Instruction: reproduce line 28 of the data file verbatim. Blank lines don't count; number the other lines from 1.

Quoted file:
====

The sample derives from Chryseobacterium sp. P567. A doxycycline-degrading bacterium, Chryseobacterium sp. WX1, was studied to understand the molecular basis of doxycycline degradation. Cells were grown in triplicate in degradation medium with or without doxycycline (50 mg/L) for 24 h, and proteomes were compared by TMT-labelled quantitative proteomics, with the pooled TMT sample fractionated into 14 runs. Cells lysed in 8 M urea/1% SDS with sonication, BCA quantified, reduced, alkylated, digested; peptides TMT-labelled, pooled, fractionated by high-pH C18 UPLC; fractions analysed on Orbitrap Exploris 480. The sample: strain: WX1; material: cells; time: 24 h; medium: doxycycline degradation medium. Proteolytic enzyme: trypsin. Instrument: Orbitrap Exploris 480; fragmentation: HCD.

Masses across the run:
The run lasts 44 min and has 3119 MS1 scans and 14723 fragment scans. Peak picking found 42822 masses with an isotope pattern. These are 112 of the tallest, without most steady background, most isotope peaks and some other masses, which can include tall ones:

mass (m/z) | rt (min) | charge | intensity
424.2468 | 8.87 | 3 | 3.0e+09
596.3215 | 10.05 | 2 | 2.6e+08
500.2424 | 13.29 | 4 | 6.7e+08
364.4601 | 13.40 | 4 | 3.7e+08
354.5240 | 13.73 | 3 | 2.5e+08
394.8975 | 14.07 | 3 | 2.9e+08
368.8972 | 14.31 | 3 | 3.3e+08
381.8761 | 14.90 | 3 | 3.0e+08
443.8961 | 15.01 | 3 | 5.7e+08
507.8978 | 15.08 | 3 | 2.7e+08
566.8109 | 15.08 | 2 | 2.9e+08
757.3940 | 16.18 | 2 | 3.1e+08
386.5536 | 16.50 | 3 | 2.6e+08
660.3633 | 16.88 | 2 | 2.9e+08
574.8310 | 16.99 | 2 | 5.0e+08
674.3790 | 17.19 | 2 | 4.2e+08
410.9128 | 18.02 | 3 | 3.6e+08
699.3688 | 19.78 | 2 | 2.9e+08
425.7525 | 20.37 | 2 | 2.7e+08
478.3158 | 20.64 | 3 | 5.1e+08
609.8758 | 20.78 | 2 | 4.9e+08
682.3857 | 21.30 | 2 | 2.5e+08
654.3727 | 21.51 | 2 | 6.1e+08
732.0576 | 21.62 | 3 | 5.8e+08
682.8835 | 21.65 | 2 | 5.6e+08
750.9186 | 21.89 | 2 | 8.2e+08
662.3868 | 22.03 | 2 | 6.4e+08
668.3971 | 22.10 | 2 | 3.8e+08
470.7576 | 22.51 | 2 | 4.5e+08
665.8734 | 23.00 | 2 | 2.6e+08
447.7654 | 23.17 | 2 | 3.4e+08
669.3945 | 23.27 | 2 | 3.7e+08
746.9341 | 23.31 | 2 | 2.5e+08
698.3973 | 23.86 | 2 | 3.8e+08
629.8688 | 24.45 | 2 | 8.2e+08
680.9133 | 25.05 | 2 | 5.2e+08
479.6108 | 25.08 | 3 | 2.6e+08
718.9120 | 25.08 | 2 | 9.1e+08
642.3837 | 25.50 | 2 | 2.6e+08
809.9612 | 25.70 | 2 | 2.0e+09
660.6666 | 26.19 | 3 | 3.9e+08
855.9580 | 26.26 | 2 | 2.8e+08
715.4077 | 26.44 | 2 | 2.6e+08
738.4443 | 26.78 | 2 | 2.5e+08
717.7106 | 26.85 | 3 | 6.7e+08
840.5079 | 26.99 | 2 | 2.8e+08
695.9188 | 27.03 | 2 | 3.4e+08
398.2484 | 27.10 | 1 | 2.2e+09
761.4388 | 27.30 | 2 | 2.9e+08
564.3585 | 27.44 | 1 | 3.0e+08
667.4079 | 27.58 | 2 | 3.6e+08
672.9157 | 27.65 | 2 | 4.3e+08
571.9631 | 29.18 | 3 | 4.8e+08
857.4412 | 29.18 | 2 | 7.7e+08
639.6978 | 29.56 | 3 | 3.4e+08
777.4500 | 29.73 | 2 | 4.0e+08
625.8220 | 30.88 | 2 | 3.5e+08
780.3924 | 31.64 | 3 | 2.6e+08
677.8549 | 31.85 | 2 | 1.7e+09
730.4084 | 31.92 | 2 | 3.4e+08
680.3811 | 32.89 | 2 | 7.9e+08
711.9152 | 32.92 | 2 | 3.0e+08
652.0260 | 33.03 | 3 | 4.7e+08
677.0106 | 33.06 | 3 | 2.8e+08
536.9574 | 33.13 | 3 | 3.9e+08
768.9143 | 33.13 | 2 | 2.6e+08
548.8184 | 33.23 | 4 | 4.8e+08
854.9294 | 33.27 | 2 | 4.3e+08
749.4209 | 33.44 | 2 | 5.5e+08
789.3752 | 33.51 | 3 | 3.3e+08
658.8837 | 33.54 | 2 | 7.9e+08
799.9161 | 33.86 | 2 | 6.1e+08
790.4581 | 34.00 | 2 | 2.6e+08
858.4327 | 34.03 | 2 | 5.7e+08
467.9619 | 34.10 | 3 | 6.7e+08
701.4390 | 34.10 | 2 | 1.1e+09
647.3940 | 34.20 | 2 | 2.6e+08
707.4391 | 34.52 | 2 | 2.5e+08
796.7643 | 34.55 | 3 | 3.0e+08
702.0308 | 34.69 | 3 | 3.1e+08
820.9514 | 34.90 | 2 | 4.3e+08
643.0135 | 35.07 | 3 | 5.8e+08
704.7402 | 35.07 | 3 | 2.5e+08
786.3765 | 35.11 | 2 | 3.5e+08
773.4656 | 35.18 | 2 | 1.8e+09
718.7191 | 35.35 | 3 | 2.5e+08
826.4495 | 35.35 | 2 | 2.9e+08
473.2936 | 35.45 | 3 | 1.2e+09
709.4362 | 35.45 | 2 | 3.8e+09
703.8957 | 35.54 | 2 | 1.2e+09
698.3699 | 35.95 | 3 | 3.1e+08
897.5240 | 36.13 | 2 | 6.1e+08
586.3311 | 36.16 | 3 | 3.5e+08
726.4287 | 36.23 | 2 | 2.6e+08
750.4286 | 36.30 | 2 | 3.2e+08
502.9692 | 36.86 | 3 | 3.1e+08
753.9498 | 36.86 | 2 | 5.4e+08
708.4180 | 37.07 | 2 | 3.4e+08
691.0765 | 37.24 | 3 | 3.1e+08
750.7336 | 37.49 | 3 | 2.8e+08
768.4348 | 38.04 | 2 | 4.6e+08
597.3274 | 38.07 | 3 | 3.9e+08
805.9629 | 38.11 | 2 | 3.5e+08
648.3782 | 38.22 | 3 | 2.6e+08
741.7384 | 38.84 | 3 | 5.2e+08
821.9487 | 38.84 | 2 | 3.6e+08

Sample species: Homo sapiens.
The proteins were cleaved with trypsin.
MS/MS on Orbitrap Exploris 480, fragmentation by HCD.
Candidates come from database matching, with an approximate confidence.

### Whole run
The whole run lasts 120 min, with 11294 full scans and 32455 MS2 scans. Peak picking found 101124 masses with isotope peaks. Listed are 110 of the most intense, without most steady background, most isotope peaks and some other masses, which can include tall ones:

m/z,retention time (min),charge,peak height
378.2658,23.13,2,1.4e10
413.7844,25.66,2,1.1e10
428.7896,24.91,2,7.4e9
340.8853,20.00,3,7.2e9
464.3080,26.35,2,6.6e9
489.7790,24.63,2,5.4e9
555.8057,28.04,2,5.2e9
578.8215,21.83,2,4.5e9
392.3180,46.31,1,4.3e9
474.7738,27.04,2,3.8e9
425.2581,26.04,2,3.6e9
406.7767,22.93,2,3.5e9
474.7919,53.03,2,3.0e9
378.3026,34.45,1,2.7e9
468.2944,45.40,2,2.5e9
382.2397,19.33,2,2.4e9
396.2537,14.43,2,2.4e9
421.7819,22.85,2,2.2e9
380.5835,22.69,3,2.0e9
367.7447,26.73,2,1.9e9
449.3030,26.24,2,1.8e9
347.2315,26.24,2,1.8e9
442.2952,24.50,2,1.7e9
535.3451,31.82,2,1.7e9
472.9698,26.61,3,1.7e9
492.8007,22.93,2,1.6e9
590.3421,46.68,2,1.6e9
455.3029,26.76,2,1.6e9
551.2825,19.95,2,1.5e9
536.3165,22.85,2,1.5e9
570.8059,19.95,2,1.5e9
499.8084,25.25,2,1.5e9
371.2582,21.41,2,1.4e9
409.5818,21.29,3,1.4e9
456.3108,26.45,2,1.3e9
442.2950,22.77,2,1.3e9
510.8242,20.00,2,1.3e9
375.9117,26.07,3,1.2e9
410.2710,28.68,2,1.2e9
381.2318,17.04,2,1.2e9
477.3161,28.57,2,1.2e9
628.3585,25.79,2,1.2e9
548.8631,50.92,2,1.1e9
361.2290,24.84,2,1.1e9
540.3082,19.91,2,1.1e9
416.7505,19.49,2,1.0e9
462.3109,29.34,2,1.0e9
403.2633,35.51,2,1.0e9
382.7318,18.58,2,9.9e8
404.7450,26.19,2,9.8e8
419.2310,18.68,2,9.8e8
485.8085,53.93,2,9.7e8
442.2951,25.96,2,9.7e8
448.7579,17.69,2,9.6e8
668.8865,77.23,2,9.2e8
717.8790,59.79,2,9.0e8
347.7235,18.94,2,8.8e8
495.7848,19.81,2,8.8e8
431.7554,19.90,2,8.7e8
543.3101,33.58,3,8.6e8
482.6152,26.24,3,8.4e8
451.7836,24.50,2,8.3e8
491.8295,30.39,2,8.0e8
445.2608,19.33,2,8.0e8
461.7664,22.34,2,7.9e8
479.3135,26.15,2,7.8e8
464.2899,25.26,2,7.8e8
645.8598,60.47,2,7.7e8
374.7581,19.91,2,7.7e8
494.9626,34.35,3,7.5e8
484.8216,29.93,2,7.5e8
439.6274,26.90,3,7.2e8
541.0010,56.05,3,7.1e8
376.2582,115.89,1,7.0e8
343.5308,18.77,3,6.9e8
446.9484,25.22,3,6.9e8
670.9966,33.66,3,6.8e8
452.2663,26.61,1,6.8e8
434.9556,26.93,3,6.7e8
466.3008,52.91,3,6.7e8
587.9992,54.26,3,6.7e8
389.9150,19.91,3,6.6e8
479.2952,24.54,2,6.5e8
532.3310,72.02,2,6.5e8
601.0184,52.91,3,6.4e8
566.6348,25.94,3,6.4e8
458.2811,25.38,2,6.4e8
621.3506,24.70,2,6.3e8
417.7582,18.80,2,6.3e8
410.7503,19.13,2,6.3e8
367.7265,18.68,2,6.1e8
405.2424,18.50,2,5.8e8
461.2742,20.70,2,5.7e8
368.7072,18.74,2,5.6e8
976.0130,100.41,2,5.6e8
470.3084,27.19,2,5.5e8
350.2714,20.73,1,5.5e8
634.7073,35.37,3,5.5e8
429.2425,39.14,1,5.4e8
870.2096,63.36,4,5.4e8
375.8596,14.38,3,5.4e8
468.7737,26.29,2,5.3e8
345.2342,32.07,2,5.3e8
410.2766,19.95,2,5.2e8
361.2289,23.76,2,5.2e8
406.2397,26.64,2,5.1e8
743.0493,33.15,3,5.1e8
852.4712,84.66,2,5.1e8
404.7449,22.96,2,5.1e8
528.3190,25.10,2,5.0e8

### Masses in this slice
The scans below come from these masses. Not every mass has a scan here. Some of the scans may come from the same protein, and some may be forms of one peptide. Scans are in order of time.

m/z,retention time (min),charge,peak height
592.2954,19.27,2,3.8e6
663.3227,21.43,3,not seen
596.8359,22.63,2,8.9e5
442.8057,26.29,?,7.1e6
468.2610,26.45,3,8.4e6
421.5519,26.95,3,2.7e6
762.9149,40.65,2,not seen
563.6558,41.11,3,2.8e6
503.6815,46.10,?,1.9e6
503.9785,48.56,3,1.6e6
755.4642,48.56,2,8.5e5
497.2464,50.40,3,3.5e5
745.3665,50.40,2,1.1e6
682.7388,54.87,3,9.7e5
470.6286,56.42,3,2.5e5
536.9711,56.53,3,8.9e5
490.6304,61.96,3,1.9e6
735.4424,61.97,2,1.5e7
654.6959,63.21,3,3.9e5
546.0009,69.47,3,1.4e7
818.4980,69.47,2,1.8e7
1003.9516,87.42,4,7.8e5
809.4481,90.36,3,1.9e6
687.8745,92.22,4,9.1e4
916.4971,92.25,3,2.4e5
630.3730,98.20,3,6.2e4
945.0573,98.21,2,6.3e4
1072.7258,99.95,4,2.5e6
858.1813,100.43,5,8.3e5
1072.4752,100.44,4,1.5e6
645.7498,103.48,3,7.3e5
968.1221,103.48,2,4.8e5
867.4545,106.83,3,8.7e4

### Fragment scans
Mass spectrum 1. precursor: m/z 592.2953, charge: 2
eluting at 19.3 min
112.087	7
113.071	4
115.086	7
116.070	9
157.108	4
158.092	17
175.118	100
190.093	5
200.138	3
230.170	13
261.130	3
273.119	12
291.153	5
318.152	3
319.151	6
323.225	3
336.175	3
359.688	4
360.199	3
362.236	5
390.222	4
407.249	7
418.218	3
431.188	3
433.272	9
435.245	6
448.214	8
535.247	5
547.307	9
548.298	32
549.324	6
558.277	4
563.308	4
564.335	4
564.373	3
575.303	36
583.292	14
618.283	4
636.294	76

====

732.0576 | 21.62 | 3 | 5.8e+08